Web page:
So the practice of meditation is working with your mind to still it. But it is also the practice of forgiving, or allowing to be whatever is. You may sit and have a busy mind. That’s OK. You may sit and fall into a lot of freedom, that’s OK too. If you feel too loose, bring some discipline. If you find you’re being too rigid, loosen up. That’s the middle path.

The World Is Your Body

This is an advanced talk. Many people may find this content weird, but I’m serious when I say that the world is your body. We’re trying to learn to look at the world differently. This is very literally a different way to look at the world. It’s a shift in consciousness.

Normal subject/object consciousness has ego and self boundaries involved with it. It’s important that we don’t look at these ideas from a place of self. We need to drop self to understand these ideas.

Subject and object aren’t separate. The act of listening, seeing, tasting, hearing, feeling can’t occur without both the subject and the object. That being the case, the actual act of sensation is the real content, and the parties involved are only ideas. The listening, as an example, *IS* the thing that’s going on. When we learn to dive into experience on that level we widen our perception of ourselves, and the world. Our experience is further out than we thought. We start to realize that we are larger than we thought.

Another point to understand is that we become, literally, whatever we focus on. When we see a sunset, we are the sunset. When we think a thought, we are that thought. When we hear a car horn, we are the car horn. The reason most of us don’t feel that way is because we are too busy bouncing from thought to experience to thought, etc. to realize any content deeply enough. This understanding is a new way of approaching things, but it allows for many freedoms.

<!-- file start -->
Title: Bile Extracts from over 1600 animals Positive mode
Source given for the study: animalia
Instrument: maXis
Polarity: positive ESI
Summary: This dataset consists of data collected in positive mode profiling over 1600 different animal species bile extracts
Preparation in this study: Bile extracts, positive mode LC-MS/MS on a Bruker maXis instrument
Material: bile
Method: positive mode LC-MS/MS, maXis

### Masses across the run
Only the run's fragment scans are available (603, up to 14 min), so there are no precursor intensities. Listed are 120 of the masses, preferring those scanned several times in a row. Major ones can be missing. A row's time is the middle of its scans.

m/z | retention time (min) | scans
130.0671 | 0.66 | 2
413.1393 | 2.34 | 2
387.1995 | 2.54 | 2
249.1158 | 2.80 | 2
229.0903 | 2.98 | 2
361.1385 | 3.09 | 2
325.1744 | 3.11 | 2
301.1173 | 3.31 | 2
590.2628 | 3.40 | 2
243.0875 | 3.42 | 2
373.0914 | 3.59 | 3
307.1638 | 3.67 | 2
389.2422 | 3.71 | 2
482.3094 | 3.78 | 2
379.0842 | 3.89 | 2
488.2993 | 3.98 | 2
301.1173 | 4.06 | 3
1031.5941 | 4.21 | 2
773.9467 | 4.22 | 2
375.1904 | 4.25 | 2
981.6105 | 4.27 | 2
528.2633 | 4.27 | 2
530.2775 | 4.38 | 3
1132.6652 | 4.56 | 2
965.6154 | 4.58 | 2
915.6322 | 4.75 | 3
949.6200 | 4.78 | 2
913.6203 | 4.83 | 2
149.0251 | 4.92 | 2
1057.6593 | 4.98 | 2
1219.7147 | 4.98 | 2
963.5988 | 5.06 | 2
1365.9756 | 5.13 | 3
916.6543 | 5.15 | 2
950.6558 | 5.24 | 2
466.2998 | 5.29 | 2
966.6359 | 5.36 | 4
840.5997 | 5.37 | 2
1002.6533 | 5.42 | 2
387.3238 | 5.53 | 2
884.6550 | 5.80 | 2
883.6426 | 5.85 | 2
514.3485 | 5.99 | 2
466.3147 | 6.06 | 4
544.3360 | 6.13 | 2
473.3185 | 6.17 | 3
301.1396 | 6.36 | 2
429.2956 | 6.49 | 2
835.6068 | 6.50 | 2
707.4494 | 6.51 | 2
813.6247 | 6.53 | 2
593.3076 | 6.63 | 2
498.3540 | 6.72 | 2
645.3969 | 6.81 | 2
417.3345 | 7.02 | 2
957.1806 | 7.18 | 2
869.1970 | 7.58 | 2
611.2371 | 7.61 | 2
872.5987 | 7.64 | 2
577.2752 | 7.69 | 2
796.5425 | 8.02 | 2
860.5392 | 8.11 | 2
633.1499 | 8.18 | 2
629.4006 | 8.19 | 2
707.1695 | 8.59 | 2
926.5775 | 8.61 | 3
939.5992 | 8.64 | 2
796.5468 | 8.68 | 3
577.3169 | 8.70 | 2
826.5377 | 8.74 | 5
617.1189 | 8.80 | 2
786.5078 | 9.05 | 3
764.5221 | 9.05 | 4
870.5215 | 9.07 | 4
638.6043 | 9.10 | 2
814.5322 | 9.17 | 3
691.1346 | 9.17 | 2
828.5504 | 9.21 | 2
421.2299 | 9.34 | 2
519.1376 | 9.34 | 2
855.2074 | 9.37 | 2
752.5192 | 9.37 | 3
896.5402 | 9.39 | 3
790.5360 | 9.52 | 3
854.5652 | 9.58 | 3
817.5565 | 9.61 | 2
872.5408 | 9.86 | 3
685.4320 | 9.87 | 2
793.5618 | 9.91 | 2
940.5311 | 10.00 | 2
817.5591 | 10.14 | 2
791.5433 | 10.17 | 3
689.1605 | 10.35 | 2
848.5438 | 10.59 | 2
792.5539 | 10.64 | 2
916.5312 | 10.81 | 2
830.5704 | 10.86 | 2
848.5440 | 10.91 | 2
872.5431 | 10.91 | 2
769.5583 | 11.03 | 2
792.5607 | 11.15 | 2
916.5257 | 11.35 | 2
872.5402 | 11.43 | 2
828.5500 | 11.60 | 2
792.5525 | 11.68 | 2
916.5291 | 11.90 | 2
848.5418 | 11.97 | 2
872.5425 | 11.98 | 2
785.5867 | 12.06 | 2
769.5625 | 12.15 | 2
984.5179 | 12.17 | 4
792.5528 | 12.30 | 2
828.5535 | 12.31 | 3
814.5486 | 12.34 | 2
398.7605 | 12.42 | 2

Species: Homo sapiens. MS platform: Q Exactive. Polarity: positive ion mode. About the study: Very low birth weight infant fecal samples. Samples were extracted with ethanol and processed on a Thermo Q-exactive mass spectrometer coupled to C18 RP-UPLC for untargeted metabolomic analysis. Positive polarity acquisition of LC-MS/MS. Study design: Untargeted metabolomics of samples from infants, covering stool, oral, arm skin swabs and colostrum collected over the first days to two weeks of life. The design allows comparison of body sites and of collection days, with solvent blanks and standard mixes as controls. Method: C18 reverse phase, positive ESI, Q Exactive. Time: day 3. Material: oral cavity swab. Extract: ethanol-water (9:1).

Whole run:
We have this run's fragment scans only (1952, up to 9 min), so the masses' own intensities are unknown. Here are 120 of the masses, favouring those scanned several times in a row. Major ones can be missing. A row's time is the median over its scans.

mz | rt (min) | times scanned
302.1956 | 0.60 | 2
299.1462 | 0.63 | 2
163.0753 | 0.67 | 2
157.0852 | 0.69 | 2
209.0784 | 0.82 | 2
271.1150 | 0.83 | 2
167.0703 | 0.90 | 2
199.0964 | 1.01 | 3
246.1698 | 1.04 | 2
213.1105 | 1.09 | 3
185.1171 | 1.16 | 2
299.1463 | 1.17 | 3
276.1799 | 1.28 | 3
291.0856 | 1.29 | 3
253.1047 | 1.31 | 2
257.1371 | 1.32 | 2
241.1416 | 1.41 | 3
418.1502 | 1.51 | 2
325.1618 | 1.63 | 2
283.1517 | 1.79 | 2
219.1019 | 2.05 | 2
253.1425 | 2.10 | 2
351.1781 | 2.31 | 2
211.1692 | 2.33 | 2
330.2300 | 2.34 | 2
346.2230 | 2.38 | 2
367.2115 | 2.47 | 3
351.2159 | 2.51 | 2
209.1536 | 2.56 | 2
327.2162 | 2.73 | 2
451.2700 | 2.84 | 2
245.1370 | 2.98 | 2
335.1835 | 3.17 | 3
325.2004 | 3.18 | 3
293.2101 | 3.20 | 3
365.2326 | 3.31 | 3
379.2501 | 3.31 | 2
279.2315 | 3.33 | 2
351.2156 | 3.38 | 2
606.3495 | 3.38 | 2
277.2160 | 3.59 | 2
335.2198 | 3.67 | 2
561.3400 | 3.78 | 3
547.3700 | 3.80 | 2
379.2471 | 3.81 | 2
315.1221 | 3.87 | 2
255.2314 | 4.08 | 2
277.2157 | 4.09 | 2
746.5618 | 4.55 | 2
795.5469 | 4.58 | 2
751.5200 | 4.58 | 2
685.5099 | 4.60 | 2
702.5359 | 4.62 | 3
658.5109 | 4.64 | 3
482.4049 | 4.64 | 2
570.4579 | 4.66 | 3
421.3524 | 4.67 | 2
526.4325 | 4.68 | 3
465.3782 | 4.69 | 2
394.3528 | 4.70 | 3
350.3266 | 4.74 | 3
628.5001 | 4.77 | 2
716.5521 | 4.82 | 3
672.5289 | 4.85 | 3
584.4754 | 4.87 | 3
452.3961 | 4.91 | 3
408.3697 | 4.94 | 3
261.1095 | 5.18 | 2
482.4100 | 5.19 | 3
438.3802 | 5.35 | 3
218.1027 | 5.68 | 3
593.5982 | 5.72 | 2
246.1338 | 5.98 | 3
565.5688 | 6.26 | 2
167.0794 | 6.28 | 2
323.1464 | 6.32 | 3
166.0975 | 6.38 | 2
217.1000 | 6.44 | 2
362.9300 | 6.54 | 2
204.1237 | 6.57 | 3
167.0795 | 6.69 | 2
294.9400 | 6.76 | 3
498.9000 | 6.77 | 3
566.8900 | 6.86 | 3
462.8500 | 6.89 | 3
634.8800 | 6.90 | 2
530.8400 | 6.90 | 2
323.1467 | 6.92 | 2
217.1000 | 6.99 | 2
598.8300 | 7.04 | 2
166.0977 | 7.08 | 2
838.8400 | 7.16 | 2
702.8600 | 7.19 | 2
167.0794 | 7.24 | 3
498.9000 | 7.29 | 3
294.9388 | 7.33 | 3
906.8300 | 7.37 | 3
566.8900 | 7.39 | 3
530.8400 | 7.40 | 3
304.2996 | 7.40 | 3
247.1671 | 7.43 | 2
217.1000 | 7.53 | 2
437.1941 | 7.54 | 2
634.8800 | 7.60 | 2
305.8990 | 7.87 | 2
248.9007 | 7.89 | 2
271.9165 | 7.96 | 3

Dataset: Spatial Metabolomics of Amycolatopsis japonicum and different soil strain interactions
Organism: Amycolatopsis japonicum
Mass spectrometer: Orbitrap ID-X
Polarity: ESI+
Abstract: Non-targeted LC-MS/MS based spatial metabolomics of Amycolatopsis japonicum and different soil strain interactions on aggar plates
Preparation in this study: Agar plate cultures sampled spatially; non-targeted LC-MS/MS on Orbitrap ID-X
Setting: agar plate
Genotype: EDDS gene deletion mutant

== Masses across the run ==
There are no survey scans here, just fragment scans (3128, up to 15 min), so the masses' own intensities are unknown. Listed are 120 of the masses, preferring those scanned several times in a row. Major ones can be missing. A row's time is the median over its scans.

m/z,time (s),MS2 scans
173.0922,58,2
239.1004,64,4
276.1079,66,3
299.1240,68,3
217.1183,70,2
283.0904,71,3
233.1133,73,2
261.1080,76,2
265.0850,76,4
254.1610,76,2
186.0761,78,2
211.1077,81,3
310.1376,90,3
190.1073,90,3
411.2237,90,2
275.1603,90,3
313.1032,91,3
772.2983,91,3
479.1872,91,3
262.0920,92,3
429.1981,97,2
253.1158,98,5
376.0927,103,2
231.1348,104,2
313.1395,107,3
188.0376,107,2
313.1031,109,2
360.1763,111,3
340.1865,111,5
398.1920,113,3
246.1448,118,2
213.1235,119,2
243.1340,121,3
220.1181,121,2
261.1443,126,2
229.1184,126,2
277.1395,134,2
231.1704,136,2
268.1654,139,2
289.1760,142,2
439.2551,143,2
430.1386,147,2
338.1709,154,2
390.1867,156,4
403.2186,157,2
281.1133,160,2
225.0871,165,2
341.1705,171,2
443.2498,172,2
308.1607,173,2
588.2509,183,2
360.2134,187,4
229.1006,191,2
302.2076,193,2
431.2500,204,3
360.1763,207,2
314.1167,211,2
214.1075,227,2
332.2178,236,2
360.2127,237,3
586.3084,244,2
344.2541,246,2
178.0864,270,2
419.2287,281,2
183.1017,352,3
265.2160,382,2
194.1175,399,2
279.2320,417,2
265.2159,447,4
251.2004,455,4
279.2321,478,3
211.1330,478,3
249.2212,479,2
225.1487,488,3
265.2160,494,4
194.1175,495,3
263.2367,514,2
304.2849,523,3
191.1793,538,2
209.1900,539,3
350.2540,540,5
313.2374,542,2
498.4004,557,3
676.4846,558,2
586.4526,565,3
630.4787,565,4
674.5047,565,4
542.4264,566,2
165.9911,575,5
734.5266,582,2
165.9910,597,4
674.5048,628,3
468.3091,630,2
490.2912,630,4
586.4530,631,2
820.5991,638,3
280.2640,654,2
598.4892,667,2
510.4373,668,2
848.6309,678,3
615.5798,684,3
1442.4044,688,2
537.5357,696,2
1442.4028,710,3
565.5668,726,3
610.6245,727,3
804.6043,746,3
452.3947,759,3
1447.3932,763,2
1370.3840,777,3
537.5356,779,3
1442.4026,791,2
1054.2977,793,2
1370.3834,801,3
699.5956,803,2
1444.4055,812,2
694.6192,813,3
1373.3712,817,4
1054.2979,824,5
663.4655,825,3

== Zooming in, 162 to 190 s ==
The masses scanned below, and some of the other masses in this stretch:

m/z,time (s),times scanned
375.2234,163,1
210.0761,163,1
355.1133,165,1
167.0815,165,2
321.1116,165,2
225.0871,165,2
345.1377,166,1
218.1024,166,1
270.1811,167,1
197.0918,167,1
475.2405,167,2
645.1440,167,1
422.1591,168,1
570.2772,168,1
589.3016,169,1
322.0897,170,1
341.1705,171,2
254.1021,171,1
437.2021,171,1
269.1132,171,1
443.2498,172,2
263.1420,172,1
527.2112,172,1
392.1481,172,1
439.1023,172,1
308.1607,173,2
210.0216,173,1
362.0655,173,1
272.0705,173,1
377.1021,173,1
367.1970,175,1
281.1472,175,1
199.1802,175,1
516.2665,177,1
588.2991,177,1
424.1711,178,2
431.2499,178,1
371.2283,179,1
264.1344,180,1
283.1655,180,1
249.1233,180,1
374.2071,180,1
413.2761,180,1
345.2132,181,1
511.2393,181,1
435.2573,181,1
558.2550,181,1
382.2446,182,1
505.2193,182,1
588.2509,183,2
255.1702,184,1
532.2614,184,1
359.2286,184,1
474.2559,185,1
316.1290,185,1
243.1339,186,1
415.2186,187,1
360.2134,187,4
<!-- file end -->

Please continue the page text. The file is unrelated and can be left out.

What are the benefits of these ideas? An unchecked ego is the basis for all of our pain. This is another way, or facet, to understand dropping the ego. It’s another way to describe a new way of being. This will allow us to be filled with what is: sunsets, car horns, stillness, joy.

The practice is to realize that you are not a separate thing. You are an integral part of the greater whole. You are necessary to the process of life. Everything you hear, taste, smell, see, and feel shows you a wider self. That horn down the street is you. That breeze is you. You are vast. Realize it. Imagine, as a side benefit, how respectful we’ll be of the world once we realize it’s us.

Lastly, realizing that your body is the world quickly allows us to relate to the idea of “oneness of being” that all great philosophies speak of. This understanding is a way to realize that oneness.

Show music: La Bella Monterosa by Sahnas